Looking back I realize that it’s never easy to bring forth change because it means acknowledging a need for it. Of course “acknowledgement” implies looking at what empowers our life and what doesn’t…
Strangely enough it was during those somewhat depressive years that I enjoyed Christmas, New Year, Easter etc… the most. It seemed that our quest to understand the meaning behind these festivities and our place in them is what finally determined the value of celebrating for us. I remember spending one Christmas passing out sleeping bags to the homeless. Honestly, it completely changed our perspective on life; poverty and homelessness. Another Christmas we opened the doors to anyone who didn’t have family to celebrate with. Again, we were surprised at how much fun we could have with people who were so diversified in culture, age and lifestyle. No matter how many strange ideas we came up with in those early years – we enjoyed every single outcome.
While all of this was happening my babies grew into toddlers, then into children. We didn’t realize it then; but they were being impacted by our experiences and their views on “celebration” were being shaped. Today, they are both young adults and I love having them around during the holidays because they are the ones now who bring forth the new crazy ideas … They are creating the traditions of tomorrow and they are redefining the word “celebration;” bringing small transitions and change into our World just as it should naturally be.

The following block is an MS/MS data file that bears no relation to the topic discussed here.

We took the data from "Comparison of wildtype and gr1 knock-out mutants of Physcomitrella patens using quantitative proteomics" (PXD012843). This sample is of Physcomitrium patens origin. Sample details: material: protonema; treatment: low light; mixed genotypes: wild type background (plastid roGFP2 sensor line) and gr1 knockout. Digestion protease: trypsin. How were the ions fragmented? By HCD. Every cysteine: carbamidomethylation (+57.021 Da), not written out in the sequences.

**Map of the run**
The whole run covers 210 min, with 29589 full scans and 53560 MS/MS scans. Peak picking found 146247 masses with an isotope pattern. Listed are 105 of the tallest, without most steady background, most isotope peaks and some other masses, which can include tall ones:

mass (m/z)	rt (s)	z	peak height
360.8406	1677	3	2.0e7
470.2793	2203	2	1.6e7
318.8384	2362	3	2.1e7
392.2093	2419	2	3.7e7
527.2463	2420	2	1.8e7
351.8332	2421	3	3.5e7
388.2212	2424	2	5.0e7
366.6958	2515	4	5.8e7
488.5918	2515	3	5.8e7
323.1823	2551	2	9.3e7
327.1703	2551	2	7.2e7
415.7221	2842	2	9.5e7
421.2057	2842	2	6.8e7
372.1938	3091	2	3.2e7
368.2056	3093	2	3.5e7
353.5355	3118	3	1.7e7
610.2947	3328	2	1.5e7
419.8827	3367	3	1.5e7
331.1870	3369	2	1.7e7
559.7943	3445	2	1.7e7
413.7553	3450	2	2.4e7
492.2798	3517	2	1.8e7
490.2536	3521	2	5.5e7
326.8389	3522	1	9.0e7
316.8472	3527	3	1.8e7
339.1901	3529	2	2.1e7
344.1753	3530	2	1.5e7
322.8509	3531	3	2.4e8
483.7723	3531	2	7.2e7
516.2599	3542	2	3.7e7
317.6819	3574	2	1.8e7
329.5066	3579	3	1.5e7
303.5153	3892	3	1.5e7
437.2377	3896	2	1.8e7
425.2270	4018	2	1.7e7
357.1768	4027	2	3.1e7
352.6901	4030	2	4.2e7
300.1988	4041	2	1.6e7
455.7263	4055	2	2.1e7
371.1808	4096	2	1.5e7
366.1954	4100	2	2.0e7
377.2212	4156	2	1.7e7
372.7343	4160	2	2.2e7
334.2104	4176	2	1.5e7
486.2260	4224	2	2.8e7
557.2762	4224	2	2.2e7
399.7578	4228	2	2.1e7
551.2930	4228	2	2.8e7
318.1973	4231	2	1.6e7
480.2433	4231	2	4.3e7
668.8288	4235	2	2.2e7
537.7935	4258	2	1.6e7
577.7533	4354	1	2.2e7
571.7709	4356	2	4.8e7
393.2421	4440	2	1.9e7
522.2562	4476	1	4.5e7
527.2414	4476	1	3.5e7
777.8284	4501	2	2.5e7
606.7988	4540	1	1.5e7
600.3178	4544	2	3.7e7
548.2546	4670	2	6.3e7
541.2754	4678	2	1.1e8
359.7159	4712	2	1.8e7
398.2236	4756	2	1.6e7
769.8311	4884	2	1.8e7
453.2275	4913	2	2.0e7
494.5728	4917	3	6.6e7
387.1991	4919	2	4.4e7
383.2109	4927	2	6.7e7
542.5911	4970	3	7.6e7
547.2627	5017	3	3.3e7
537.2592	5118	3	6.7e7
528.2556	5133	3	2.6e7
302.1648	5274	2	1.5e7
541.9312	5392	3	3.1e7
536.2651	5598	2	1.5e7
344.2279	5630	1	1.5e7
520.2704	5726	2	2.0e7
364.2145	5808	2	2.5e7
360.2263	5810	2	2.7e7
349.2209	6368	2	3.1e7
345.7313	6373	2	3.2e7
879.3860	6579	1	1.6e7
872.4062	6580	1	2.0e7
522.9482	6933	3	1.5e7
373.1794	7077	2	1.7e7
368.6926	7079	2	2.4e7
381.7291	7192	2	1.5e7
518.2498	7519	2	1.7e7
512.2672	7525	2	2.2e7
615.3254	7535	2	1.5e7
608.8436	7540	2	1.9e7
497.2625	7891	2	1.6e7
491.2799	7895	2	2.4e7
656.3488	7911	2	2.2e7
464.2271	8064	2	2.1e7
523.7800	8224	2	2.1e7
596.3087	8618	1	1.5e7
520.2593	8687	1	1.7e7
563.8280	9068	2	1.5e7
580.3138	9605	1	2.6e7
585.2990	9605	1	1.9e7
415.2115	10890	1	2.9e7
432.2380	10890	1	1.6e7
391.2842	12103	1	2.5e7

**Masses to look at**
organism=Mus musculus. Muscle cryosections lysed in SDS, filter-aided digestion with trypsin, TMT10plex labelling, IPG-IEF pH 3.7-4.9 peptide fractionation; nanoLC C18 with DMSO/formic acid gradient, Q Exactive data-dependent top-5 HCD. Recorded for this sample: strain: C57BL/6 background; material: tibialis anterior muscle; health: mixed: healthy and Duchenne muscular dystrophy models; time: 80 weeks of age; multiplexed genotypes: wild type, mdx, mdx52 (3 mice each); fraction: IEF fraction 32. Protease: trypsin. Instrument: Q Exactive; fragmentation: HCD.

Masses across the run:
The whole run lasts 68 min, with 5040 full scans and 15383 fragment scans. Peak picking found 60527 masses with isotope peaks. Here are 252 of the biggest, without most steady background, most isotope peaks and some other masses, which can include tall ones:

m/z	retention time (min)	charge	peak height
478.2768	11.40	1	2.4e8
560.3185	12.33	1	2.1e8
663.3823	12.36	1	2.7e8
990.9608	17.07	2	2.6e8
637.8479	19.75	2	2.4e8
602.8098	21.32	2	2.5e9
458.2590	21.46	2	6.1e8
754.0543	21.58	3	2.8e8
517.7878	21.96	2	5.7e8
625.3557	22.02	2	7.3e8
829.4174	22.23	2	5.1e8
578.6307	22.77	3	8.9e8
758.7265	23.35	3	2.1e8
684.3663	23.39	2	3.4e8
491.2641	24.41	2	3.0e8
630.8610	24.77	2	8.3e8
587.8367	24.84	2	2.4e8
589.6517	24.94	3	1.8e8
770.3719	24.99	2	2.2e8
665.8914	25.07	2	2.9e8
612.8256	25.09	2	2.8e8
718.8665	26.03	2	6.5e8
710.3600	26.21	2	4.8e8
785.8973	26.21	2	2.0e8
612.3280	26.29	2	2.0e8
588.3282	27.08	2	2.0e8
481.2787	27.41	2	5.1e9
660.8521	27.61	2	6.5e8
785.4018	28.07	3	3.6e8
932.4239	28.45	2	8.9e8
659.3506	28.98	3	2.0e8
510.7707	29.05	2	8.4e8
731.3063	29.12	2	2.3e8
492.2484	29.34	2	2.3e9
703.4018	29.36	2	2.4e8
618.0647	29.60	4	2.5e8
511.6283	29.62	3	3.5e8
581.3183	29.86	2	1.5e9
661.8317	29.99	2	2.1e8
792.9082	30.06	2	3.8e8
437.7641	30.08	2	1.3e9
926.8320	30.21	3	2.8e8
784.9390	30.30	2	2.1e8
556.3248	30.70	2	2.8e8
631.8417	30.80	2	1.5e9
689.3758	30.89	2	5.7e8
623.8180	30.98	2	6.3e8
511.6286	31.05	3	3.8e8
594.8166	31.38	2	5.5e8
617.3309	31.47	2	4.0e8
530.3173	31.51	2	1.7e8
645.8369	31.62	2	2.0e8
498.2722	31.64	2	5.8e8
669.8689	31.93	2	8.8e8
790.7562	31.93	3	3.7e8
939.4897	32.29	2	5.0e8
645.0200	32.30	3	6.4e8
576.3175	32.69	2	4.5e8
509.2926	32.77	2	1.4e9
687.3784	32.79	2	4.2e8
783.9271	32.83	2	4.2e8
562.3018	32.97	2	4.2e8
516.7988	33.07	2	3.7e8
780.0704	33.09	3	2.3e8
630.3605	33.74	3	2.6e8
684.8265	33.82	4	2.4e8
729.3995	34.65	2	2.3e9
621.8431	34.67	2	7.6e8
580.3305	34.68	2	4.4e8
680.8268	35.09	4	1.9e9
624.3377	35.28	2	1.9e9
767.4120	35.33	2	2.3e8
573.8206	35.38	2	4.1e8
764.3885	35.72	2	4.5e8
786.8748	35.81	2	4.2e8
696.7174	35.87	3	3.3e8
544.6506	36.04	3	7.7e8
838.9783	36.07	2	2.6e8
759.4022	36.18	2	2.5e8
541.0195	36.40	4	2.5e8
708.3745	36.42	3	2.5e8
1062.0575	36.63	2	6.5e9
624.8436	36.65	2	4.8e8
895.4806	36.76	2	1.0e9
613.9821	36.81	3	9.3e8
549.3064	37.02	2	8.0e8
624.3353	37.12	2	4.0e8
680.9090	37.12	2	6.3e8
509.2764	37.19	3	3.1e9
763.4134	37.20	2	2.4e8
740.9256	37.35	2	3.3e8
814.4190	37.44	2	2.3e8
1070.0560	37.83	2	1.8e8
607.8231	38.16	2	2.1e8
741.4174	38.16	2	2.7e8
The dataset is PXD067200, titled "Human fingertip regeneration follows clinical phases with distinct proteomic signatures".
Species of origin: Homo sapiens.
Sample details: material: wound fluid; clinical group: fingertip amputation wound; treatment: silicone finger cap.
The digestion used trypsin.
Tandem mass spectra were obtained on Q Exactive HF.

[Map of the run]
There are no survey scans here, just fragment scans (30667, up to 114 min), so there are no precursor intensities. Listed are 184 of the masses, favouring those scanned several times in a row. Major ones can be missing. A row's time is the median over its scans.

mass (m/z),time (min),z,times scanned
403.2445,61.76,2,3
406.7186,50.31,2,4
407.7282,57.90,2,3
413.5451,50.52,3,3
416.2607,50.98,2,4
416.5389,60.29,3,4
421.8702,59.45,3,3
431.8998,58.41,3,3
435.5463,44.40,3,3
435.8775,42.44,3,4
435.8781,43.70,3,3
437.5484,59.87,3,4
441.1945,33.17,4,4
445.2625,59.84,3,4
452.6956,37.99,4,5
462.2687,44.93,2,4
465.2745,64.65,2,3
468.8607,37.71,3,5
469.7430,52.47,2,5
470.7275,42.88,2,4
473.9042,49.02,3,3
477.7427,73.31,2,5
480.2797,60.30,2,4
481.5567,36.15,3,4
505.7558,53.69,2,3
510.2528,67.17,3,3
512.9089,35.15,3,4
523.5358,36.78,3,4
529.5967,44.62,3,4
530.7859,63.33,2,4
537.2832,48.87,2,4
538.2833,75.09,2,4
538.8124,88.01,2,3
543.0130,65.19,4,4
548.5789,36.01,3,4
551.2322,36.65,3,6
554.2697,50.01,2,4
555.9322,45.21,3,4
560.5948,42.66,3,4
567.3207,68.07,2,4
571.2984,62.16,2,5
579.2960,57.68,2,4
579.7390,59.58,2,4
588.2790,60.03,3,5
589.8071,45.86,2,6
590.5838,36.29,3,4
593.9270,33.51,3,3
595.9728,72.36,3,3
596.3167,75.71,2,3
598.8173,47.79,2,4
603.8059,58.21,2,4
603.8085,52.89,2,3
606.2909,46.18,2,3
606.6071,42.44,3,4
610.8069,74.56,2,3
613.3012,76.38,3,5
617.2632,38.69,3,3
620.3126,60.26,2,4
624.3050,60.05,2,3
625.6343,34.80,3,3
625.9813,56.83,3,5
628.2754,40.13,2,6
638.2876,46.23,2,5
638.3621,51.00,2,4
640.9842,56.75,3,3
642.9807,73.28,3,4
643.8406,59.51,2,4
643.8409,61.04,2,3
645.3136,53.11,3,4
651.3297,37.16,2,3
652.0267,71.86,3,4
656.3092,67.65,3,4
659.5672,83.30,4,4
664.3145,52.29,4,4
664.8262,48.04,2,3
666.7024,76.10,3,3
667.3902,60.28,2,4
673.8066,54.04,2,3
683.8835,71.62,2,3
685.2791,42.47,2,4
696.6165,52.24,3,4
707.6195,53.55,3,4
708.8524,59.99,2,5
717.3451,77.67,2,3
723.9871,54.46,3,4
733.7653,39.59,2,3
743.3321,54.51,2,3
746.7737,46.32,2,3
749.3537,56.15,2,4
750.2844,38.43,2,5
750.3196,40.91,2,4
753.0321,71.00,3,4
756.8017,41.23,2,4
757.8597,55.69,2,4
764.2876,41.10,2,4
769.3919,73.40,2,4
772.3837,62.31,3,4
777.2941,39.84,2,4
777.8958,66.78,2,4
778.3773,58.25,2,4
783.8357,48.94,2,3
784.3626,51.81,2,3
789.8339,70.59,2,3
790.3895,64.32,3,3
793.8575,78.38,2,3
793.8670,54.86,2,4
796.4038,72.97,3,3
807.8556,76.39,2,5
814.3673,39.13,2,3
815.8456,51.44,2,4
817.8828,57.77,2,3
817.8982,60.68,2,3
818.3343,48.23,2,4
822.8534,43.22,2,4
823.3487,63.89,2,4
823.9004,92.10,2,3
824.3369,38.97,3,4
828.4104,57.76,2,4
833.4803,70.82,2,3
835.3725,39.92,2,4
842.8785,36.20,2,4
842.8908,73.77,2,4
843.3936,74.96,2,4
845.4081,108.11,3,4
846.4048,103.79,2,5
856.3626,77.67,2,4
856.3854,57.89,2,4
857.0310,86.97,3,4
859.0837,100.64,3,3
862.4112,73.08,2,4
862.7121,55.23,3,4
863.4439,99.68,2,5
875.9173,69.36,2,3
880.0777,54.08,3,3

I now understand that change doesn’t hurt when it’s about the natural occurrence of growth, trust and love (empowerment). It only hurts when we have to look at the unresolved that was overlooked or ignored for so long and even assimilated between the threads of “medicine” that we call our “personal story.”
Celebration has been defined as adventure, mystery, phenomenon and togetherness in our home. It’s become something we clearly anticipate and look forward to. The idea of Advent in our home was replaced by “initiation” where we find the Winter Solstice on the Wheel (where the wind of the initiator resides NW). It’s still about “preparing for what is coming.” Rather then waiting for the Father or St-Nick we work all year through with the help of “wishes” to find “the Father / Mother within” – that parent that can generously give to us what is ours to receive.
The true meaning of EMPOWERMENT.